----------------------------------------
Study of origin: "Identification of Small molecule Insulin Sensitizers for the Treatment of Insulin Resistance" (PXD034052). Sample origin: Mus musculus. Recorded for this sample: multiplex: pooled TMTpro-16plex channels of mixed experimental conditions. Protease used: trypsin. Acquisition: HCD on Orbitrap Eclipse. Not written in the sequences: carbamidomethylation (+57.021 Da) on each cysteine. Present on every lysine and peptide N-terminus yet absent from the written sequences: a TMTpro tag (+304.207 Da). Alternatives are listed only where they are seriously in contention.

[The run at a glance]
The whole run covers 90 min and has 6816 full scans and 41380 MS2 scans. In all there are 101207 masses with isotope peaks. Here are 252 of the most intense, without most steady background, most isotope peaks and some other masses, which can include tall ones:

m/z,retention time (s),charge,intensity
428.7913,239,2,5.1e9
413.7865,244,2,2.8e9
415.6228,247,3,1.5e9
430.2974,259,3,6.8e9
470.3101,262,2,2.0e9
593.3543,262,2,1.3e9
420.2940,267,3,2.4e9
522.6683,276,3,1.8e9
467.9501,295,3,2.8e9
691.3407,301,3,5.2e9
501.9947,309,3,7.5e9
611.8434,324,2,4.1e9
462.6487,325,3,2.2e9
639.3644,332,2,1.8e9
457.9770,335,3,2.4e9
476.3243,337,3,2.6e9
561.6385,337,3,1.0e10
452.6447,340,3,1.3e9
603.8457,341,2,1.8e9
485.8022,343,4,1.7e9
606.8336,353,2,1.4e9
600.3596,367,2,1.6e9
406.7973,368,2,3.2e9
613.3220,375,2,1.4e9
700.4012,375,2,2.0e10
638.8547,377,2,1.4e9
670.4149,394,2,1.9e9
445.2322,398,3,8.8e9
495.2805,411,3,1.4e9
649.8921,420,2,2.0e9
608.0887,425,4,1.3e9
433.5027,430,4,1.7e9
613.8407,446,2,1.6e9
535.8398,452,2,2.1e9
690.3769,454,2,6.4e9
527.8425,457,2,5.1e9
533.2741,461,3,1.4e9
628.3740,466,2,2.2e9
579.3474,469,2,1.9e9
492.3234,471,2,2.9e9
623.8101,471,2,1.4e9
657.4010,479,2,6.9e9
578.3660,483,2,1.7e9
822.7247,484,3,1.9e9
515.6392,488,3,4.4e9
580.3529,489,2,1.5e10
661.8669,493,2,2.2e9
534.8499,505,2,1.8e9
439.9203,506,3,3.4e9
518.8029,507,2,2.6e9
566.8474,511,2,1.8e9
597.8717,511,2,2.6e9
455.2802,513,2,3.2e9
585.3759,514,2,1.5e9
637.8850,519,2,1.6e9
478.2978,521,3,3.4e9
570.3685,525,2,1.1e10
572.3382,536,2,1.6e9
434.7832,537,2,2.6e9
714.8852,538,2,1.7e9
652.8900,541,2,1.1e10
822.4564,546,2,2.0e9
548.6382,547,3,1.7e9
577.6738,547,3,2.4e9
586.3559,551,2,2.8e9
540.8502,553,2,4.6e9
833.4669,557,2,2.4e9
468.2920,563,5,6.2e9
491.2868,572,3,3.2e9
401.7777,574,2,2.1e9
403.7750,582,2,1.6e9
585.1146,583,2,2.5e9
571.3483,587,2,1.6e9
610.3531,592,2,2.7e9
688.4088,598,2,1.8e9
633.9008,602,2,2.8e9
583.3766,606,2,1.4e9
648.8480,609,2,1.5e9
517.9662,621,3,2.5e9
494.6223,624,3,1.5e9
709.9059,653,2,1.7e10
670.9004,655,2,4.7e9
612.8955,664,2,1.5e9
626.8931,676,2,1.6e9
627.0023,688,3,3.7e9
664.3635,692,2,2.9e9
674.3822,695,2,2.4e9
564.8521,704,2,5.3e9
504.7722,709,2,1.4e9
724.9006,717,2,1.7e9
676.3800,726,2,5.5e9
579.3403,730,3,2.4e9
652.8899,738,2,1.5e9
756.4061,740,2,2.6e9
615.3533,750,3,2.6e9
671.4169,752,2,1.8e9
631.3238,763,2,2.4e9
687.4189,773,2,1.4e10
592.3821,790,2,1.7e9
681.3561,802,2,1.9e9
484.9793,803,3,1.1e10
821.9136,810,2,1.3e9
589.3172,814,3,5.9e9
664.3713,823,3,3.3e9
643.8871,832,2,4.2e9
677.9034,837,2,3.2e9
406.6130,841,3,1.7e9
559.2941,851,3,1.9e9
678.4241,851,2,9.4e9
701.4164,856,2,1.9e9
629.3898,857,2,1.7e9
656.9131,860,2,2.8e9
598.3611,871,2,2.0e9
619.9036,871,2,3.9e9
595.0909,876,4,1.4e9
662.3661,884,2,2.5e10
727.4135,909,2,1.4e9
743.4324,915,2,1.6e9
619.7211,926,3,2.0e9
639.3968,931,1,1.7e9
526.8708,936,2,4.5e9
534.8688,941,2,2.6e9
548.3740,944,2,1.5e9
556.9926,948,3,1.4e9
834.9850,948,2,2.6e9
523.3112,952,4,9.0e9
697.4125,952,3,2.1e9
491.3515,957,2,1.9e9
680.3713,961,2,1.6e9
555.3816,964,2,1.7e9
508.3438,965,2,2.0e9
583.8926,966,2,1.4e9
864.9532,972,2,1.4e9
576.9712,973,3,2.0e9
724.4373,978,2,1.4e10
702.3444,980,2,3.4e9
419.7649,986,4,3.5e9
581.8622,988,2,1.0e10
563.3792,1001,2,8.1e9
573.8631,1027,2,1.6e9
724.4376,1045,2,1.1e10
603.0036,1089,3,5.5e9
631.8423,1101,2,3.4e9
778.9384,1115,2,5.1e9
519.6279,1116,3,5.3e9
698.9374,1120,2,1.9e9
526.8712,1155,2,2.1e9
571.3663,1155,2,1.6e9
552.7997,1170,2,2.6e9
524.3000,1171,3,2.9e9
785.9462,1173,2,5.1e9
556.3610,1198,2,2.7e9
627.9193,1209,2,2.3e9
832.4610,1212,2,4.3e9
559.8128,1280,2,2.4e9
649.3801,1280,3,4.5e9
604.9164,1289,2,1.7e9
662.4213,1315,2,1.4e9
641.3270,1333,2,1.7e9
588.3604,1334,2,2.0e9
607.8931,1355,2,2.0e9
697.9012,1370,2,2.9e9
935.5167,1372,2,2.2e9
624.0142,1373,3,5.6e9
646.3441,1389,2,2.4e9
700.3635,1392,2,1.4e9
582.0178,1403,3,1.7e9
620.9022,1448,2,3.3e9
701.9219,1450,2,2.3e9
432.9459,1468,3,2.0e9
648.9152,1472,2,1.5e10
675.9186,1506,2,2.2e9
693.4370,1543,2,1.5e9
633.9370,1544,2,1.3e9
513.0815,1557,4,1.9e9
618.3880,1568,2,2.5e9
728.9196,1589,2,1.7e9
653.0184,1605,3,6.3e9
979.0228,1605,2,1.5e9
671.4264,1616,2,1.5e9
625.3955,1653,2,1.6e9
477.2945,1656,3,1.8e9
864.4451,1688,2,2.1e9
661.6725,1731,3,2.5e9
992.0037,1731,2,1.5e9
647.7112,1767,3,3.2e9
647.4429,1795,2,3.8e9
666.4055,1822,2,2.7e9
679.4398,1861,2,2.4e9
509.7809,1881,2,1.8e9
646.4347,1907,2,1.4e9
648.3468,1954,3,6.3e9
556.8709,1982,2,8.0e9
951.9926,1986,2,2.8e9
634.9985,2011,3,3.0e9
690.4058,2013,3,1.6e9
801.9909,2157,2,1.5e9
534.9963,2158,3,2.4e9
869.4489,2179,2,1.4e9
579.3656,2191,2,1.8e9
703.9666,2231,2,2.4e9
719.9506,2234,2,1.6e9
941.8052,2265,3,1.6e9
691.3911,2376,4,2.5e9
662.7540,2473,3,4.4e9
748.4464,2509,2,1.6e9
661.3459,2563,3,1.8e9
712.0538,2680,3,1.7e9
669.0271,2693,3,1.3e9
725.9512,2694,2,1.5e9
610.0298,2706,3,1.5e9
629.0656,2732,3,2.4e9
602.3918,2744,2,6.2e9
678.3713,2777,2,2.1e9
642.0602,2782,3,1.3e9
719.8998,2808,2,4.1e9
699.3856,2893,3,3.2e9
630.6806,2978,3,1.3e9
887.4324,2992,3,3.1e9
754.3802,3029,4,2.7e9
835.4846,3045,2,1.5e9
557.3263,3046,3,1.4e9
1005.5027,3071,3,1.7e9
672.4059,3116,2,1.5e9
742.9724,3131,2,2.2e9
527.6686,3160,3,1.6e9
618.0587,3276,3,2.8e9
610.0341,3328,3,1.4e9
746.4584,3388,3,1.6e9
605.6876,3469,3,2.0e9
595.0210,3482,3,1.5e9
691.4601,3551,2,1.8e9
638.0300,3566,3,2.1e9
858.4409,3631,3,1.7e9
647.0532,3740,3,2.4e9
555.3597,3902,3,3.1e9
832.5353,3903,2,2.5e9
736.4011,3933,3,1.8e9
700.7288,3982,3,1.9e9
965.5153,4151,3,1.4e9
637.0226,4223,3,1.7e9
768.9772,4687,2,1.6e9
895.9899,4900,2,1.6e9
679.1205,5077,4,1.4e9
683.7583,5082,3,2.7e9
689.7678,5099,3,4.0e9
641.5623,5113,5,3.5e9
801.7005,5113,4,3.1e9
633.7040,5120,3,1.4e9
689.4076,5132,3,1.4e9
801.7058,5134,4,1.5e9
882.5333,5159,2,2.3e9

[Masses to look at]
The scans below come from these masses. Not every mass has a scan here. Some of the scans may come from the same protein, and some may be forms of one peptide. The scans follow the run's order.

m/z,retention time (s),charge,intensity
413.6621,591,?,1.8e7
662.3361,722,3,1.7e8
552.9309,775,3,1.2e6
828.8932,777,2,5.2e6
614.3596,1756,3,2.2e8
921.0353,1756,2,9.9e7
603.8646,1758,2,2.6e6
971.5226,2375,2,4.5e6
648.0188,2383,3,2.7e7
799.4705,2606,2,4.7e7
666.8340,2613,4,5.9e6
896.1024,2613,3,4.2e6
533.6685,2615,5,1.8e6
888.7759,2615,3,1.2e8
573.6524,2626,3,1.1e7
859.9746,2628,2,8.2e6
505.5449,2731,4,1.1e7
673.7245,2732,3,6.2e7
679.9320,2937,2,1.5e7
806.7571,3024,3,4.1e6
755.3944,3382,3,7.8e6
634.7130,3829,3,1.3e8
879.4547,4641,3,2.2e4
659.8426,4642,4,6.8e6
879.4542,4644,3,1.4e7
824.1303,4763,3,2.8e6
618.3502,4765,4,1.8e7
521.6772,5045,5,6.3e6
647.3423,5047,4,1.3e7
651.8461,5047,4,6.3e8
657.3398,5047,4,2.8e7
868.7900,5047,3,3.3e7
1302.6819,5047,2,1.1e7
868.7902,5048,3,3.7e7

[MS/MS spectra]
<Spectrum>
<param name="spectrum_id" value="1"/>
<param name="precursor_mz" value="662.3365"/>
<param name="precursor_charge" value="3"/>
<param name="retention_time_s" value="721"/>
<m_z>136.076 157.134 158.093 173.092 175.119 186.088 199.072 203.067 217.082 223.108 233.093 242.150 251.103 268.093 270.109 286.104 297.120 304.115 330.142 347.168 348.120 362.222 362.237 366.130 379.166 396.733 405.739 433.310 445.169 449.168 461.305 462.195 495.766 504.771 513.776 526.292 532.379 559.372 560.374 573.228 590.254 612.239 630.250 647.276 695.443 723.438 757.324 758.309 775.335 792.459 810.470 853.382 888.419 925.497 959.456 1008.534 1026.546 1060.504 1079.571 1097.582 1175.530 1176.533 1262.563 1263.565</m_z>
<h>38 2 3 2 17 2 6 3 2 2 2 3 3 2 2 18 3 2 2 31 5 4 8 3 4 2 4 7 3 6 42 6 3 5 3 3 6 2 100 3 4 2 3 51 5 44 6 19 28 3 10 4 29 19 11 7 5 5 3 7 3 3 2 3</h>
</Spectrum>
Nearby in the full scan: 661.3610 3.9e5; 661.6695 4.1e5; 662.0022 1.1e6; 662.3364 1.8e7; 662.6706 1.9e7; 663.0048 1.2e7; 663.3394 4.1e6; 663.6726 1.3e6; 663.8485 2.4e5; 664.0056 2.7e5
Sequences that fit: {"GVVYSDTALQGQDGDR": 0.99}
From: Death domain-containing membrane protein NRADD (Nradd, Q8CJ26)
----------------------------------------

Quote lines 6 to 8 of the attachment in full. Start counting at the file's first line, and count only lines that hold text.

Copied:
413.7865,244,2,2.8e9
415.6228,247,3,1.5e9
430.2974,259,3,6.8e9